in

A Black Woman Is Running for President. Her Name Is Barbie

A Black Woman Is Running for President. Her Name Is Barbie

Barbie can be anything: a ballerina, a princess, a doctor, an astronaut. Barbie can even be something that has never existed in real life—a Black woman presidential nominee from one of America’s major political parties. (We are assuming that at this point in the election season, Barbie is not running as an independent.) 

Mattel—the brain behind the iconic doll—is releasing a Campaign Set of Barbies, complete with a presidential candidate and support staff. Presidential candidate Barbie is a Black woman dressed in a pink blazer who comes holding a microphone. The other dolls are also all women—a campaign manager, a fundraiser, and a voter. (We presume Ken is on the campaign trail keeping up an attractive prospective-first-spouse Instagram.) 

Laugh, cry, or stand your childhood Barbie on her feet and let her fall to the ground, bearing the weight of her breasts! The fact is that a doll has achieved a milestone American politics has not. “The set highlights dolls of different ethnicities, including a Black candidate, to remind all girls they can lead from the polls to the podium,” reads the press release from Mattel. The company that once released a doll that was programmed to say, “Math class is tough!” on command is more hip to the times than the times themselves. 

The new set is in partnership with She Should Run, an organization that supports women who run for office, aiming to help 250,000 women run for office before 2030. The hopeful, businesslike profile of the set’s candidate doll echoes her real-life predecessors: Senator Kamala Harris, who ran for the democratic nomination in 2020; Shirley Chisholm, the pioneering Black woman Democratic candidate of 1972; and Carol Moseley Braun, the first Black woman senator, who ran for the Democratic nomination in 2004.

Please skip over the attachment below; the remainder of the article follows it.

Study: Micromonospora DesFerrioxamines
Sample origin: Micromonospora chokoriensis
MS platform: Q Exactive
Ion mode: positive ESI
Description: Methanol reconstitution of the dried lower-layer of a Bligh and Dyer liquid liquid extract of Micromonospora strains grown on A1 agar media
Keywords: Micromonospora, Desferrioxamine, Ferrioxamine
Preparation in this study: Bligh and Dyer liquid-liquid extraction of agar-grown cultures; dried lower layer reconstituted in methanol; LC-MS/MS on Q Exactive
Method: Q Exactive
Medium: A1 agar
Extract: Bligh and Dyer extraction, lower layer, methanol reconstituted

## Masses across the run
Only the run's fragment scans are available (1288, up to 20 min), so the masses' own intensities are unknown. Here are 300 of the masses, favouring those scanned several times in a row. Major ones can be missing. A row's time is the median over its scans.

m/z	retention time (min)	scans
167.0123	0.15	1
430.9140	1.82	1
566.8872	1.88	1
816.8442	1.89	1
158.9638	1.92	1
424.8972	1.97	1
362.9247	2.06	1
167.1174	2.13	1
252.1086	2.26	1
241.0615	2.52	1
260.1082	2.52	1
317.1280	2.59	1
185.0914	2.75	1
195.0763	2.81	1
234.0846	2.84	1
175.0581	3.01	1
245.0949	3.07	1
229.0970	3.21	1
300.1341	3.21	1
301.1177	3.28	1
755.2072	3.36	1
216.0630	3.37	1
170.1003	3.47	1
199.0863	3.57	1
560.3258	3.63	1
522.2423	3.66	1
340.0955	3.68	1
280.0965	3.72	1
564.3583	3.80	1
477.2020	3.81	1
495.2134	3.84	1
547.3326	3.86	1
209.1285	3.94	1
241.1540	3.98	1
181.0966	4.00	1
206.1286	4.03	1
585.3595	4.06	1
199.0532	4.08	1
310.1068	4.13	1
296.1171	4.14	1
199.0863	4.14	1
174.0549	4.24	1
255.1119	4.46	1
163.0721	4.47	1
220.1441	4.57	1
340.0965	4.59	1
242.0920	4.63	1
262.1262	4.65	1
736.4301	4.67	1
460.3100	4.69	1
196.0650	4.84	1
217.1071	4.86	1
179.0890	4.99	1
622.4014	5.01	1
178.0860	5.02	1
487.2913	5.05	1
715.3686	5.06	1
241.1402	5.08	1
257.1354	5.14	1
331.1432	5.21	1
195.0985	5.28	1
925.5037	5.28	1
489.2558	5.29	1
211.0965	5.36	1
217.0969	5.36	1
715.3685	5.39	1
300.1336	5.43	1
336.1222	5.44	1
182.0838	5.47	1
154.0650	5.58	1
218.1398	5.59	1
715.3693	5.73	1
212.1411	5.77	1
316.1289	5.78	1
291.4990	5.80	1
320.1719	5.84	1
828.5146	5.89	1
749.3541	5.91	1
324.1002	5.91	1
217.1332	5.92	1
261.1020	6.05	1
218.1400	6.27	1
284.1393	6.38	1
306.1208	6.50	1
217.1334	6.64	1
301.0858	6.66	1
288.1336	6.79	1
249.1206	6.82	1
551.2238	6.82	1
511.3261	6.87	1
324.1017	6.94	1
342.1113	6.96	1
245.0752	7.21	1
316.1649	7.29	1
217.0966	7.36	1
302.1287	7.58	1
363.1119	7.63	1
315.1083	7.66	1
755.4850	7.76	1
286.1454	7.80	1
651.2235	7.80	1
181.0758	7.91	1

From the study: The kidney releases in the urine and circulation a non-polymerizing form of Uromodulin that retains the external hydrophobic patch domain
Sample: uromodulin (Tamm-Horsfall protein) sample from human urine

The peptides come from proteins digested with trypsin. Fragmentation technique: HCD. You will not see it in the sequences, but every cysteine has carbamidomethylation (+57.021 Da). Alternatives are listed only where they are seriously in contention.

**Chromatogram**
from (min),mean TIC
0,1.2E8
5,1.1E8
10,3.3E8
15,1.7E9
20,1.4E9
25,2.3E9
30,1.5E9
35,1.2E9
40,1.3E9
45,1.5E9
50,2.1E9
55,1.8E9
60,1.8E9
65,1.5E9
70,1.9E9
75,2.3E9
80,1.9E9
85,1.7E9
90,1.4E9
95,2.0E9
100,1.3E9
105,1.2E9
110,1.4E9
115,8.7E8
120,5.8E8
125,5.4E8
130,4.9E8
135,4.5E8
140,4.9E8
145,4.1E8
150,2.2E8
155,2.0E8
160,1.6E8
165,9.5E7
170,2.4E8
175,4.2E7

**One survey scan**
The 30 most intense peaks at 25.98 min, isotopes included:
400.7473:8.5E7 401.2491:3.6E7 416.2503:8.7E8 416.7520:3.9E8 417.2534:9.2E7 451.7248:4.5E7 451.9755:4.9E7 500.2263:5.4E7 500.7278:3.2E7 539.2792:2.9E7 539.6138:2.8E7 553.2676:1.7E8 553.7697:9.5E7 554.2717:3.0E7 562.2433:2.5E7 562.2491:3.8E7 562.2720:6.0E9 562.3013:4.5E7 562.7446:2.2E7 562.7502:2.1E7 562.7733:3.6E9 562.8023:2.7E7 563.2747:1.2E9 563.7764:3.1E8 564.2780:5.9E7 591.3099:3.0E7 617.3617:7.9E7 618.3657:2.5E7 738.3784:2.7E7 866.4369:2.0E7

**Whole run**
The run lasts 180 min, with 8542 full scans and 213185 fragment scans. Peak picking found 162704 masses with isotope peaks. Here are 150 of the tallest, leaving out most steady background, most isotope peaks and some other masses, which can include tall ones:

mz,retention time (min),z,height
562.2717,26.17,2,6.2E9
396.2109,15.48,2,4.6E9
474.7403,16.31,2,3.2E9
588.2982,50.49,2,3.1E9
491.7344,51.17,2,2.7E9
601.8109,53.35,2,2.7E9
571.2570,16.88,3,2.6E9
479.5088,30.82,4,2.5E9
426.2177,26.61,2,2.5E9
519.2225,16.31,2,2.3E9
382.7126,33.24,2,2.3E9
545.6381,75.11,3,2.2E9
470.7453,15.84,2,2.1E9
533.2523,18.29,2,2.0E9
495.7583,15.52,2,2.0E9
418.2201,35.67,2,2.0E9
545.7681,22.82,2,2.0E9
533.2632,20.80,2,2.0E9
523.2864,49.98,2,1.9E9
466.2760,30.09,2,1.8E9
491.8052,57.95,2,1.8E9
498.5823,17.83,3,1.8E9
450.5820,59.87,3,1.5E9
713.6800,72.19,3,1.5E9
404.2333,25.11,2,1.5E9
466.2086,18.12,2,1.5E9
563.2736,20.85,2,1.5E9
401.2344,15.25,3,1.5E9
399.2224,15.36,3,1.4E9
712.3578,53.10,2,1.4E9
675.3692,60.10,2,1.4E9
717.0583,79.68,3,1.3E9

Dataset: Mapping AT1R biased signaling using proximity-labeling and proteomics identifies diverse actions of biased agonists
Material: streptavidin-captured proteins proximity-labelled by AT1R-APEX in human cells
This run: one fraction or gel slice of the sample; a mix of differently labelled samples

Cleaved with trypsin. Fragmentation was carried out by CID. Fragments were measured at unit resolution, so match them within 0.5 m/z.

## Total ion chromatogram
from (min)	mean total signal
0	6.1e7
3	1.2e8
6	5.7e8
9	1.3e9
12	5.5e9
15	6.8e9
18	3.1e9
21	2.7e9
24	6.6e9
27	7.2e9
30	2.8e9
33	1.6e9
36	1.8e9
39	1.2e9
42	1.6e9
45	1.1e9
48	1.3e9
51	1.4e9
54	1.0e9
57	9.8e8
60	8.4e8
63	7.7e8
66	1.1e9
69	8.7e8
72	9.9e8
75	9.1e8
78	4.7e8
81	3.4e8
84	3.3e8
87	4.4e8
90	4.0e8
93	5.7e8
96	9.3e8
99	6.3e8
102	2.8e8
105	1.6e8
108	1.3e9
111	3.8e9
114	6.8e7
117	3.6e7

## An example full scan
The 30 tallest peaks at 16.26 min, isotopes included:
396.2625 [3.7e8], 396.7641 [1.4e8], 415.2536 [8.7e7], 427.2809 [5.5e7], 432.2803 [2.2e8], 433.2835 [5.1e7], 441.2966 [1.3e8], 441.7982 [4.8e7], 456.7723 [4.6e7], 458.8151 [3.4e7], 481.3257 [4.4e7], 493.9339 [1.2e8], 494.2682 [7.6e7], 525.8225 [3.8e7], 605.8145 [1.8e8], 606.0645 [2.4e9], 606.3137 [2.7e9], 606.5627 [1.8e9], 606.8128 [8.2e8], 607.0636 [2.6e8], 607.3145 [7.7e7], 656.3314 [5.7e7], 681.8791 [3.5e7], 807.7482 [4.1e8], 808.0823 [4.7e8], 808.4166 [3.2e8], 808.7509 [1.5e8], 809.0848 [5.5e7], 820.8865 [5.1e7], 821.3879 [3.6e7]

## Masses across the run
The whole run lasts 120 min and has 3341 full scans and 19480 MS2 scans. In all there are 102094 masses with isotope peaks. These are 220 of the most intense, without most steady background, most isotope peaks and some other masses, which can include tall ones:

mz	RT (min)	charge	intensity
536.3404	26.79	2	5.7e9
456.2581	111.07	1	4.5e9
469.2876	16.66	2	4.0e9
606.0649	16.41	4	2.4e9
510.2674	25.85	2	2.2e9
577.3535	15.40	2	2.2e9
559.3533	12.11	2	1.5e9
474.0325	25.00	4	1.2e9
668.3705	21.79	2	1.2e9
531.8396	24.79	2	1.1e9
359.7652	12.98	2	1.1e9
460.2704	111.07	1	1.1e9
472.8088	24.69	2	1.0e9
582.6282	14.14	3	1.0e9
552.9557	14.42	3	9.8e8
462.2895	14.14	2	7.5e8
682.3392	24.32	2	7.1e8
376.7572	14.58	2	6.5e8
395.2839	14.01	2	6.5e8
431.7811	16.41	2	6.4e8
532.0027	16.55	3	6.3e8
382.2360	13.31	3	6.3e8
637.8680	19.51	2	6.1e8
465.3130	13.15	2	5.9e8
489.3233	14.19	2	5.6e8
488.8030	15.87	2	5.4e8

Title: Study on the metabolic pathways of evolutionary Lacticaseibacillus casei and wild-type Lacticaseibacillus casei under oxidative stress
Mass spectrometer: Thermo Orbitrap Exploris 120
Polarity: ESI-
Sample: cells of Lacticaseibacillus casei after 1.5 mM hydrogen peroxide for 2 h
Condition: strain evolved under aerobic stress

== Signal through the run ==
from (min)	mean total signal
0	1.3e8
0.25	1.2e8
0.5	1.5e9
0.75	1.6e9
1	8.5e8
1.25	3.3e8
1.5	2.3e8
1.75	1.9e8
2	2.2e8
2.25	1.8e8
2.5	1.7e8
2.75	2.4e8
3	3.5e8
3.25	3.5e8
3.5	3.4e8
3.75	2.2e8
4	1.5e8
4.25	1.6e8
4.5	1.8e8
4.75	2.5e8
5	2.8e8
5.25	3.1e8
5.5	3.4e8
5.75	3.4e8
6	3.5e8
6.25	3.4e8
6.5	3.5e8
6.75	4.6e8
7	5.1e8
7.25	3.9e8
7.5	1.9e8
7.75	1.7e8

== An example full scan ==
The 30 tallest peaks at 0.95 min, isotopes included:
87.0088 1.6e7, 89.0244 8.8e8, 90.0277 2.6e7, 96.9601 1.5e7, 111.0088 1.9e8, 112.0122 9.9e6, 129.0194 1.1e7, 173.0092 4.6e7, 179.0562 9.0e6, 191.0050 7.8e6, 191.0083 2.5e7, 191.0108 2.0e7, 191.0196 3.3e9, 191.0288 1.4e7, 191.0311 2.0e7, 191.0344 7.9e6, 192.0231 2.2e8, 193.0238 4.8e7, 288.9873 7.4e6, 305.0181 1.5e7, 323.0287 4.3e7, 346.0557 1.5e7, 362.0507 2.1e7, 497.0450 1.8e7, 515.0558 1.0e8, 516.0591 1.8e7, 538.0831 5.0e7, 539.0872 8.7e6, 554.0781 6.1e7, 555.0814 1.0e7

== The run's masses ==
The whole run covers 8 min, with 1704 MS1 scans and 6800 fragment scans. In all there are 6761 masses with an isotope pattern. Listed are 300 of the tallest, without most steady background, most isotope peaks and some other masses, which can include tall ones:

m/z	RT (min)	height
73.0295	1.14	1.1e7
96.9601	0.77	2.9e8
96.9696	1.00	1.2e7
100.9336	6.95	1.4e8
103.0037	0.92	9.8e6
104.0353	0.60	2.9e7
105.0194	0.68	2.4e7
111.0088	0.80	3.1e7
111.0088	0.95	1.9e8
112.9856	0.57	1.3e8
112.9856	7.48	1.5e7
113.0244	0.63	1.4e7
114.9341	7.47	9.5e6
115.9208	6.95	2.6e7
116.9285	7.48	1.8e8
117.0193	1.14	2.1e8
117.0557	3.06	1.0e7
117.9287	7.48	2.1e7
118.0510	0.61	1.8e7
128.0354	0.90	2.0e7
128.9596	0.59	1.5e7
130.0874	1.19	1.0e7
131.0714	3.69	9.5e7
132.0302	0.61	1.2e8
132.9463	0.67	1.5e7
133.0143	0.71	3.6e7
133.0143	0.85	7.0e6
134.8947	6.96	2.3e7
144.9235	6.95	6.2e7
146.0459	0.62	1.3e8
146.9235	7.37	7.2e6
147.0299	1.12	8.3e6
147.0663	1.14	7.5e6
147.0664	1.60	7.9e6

The new doll also comes on the heels of several Barbie dolls who have become increasingly diverse. In 2019, after releasing a range of dolls who have disabilities, Mattel reported that in 2019 over half the doll models made by the company were a deviation from the white, blond, über-Barbie. There’s a hijabi Barbie, a Barbie with vitiligo, and even a Barbie made in the image of Oscar-nominated director Ava DuVernay. 

“Our goal is to remove barriers to leadership by giving girls the tools to imagine and play out their future roles,” says Lisa McKnight, Mattel’s global head of Barbie and dolls. As we speak, little children are asking their parents for the Barbie candidate set. By the time those dolls have been given unflattering haircuts, graffitied, or subjected to other forms of childhood torture, may there be an actual Black woman candidate for president in our world. 

Jenny Singer is a staff writer for Glamour. You can follow her on Twitter.                      

Leave a Reply

Your email address will not be published. Required fields are marked *

This site uses Akismet to reduce spam. Learn how your comment data is processed.

Soto to Norwich City

USMNT prospect Soto signs with relegated Norwich City

AfDB: ‘Nigeria behind Adesina’ - Buhari hails clearance by independent panel

AfDB: ‘Nigeria behind Adesina’ – Buhari hails clearance by independent panel